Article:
Happy haircut, by the way. Love it. What made you change it so drastically?

Oh my God, classic bitch move. About six months before I told Jimmy I wanted out I knew he hated short hair so I go, “Oh that will make him want to get a divorce and he’ll bring it up.”

So you know women, we try to get men to like to do things [they don’t like] and break up with us so we don’t have to be brave. So I got the hair all chopped off and I went home thinking he’d be like, “Oh that’s the last straw. Your hair sucks.” And he’s like, “Oh my God it looks so cute. I love it.” And I’m like, “God dammit. Now I have to be honest and actually not be a little bitch about it.”

So it was basically a dick move on my part. But I ended up loving it because it’s easy and it makes me feel a little younger and it’s definitely a good punch line for some material, too.


Is it difficult to keep all that weight off for you?

Yes, because emotional eating is difficult for most people who have had weight issues. Most of it’s like you don’t gain weight because you love food, you gain weight because you eat out of feelings. So every day I sort of think, “Girl OK, am I physically hungry or emotionally hungry?”

I only try to eat when it’s a physical need. I doubt I would gain the weight back very quickly but if I really wanted to sabotage myself I could. So yeah it’s a daily process. I think it will be for the rest of my life, but I think that’s one of my little burdens. Everybody has their little cross to bear and if I can keep this one under control like I have for three years I’ll just be happy.


I love that you talk about going to yoga and going to the retreats and everything and then you turn around and just make fun of everything about them.

Well, that’s what’s funny is, I’ve grown so much from going to those. After the first time I went my head was spinning like, “What the hell is this crap?”

I actually went to my first one just to get away. I was like, “Oh this will be great. It will be like a spa. I’ll watch TV. I’ll relax. I’ll get a massage.”
It was this hard-core yoga joint where honestly that’s all they did. There was nothing else to do. So after my first one I go, “OK, maybe you got to get with the program.”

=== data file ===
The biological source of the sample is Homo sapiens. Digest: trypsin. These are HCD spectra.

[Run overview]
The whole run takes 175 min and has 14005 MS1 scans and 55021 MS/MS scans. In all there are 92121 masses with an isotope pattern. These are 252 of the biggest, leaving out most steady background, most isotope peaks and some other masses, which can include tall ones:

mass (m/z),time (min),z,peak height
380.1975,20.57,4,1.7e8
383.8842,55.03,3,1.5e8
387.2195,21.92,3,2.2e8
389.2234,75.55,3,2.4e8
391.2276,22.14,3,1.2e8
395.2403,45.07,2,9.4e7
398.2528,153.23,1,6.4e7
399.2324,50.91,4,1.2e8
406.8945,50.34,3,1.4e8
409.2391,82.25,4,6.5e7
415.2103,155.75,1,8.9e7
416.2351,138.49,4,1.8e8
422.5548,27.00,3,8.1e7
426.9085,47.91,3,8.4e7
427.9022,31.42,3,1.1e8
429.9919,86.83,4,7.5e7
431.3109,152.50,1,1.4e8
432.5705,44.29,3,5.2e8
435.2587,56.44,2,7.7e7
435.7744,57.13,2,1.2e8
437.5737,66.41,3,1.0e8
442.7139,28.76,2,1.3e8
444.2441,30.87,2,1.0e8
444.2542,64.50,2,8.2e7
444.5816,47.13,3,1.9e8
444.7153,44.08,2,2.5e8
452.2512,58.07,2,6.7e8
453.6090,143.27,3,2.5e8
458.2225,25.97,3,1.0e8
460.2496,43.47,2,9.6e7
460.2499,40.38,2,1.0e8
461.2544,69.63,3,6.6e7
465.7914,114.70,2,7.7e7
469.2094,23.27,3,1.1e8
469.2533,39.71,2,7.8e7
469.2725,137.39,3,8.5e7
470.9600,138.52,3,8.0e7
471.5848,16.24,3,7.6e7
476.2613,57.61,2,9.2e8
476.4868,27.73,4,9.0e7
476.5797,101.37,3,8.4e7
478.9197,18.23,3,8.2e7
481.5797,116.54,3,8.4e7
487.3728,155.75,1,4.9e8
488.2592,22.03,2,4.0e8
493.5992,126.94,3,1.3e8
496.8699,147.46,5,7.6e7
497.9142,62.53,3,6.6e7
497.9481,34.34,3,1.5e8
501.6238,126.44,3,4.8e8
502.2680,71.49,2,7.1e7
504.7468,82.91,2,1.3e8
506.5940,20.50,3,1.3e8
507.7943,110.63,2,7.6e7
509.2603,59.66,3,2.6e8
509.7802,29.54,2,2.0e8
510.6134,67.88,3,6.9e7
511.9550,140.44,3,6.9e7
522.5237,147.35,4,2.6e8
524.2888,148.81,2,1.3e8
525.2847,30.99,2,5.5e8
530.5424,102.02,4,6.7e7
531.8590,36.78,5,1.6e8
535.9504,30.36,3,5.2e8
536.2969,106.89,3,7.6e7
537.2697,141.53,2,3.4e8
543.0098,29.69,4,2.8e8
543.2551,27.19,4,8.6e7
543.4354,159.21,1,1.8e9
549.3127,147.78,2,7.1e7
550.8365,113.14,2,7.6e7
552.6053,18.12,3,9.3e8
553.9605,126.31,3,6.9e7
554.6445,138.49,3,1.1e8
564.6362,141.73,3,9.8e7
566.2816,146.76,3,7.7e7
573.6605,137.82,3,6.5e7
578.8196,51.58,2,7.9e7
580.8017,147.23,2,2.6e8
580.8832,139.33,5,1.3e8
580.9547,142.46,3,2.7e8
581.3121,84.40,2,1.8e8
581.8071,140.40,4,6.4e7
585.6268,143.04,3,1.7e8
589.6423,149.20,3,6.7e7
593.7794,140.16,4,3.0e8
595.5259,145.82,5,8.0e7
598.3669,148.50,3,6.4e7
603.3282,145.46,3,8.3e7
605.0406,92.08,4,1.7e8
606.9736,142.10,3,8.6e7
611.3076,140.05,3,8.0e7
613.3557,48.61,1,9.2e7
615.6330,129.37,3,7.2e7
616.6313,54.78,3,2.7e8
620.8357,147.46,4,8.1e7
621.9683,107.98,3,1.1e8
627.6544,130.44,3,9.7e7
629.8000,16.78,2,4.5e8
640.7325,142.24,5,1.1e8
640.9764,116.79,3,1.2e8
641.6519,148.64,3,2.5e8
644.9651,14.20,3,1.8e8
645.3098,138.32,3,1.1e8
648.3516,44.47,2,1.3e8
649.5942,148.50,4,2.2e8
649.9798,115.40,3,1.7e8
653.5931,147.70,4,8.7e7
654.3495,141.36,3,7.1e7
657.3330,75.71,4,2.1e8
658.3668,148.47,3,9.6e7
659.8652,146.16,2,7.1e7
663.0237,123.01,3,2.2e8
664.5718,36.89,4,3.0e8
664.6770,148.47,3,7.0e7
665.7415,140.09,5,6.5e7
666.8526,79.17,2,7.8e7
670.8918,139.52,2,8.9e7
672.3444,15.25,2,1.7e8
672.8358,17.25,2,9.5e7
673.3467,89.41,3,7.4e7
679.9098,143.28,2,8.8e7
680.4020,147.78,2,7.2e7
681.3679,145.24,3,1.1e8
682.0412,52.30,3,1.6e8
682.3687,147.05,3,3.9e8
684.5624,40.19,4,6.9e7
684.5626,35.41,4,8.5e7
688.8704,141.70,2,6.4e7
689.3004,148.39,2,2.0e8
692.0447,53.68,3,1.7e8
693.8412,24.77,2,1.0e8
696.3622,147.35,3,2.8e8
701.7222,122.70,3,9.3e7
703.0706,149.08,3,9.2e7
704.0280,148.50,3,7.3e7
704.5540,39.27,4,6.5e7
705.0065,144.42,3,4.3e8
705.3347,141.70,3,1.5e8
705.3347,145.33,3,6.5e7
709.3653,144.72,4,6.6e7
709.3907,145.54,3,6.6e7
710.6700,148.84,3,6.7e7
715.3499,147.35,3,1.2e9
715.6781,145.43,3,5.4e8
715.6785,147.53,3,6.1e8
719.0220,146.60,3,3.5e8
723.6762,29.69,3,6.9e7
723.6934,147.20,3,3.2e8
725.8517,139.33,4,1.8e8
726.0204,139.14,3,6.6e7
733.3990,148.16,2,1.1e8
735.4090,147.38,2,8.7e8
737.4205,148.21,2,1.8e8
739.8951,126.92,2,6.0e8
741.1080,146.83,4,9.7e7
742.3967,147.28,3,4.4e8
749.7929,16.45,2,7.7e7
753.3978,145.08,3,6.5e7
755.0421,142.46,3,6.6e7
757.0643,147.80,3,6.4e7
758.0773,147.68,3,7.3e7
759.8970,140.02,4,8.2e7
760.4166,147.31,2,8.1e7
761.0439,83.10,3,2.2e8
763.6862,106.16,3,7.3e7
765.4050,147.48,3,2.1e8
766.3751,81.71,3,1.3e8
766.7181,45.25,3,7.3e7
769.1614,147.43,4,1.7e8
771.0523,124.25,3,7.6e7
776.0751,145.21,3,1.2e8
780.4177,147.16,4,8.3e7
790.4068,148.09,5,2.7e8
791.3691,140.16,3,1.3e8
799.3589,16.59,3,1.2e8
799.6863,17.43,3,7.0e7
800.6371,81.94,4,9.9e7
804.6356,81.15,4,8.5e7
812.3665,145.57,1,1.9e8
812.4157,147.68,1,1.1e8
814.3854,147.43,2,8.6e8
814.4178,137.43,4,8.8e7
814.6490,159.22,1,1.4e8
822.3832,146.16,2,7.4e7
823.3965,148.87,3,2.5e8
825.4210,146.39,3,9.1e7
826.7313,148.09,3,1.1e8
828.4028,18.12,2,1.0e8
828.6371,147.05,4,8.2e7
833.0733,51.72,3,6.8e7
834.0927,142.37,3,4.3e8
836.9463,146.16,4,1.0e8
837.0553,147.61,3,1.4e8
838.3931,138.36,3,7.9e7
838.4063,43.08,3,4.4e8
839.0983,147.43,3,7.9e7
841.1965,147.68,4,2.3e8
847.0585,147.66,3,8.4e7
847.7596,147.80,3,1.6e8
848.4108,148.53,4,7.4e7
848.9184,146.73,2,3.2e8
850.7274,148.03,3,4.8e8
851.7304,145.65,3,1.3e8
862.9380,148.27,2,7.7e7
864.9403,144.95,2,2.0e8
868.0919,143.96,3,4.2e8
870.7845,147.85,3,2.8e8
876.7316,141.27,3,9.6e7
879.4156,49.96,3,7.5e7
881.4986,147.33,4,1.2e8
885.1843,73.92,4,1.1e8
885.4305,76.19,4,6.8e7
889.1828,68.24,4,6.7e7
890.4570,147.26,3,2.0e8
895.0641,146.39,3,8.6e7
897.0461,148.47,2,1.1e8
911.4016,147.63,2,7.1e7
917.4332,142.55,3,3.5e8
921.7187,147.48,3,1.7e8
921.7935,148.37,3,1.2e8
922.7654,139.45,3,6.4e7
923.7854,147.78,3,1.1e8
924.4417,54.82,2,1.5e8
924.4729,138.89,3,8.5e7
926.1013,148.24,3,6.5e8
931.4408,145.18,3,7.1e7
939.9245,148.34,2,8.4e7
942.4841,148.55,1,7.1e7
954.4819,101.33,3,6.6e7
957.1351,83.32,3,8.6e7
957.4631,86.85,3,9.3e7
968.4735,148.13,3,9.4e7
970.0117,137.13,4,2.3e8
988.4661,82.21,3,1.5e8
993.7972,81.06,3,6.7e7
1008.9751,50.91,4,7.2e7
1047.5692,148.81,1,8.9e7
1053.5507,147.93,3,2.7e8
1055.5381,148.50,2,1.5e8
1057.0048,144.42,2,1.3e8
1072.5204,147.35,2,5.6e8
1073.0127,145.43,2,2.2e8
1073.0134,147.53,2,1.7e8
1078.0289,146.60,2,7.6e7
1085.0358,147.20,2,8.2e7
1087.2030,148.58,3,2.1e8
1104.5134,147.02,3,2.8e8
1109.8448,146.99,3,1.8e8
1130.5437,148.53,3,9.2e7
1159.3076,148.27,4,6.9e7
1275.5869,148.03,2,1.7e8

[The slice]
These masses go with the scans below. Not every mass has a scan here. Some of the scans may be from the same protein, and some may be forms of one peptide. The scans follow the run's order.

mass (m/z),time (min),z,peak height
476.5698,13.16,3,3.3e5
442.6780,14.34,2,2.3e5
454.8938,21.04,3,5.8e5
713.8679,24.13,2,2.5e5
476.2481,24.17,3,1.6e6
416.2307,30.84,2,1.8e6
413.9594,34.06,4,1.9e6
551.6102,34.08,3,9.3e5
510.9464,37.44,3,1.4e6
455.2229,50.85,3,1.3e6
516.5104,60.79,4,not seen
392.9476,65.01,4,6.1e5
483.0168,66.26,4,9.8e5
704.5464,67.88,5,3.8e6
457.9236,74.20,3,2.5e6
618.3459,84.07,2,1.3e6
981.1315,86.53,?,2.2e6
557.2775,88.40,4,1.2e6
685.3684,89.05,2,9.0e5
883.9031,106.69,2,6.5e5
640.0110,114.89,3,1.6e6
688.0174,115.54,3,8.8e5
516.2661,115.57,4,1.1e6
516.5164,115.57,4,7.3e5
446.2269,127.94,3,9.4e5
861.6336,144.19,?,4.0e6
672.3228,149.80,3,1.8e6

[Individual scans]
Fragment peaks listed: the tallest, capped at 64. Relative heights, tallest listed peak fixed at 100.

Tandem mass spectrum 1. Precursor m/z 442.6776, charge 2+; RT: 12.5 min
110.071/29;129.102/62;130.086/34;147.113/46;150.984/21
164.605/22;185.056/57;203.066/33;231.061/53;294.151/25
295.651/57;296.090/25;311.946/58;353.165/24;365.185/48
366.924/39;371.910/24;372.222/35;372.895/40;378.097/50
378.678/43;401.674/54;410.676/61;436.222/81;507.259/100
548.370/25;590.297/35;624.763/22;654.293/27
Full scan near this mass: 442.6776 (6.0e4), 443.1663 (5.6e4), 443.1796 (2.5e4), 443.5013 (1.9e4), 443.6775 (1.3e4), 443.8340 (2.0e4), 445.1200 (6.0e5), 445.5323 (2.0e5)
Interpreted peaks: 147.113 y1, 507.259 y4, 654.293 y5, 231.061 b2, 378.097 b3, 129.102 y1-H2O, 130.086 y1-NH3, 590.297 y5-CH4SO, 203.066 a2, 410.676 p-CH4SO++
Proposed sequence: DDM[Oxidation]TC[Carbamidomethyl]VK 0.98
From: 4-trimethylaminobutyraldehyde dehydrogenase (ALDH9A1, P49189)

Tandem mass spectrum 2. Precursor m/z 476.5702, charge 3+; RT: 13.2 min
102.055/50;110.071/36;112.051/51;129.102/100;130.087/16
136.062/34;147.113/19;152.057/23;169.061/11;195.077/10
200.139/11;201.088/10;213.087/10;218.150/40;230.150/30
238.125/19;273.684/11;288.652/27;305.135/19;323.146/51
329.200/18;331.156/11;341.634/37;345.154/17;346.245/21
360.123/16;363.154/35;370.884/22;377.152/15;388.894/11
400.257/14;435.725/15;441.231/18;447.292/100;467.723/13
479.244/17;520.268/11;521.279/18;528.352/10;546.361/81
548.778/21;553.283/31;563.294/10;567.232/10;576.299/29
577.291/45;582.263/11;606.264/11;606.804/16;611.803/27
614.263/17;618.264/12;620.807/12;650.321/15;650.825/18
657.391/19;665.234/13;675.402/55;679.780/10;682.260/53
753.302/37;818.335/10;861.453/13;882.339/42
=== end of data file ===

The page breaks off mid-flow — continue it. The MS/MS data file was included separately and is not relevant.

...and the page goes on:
But I do love poking fun at that spirituality movement because even though I’m so into it and I’ve gone to a retreat every month for the last year, there’s a lot of fodder in there. There’s a lot that those people can be made to laugh at. It’s good.


Your tour goes through to next year but what will be seeing next from the new and improved you?

Well, I’m writing a play based on my one person show and it’s called “Fat Girls Interrupted” and it’s four women, sort of a “Vagina Monologues” style show where they have four different women talking about themselves and their issues, but the issue we’ll focus on are weight, body image, anything to do with physical appearance.

I love that idea because I would venture to say 99 percent of the people I’ve met have some self-hate about their physicality. And it’s not just gay men and women who feel that way. I know a lot of straight men who have manarexia, who have body dysmorphia, who have body problems and don’t see themselves clearly.

I’m writing that and we’re hopefully going to have that off-Broadway in 2016. So I’m like really psyched for that because it will have some meaning to it. I think it will help some people but also make them laugh their ass off about a heavy issue because those issues are big, but we have to lighten up about them.


I think you’re right that most people have some kind of issue that they hate about themselves.

It never ends, but at least I’ll bring it into the light. I was so ashamed of [my issues] and I’m like, I’m not ashamed [anymore]. Who cares? What do I got to lose? I’m 53, I might as well come out with it all now.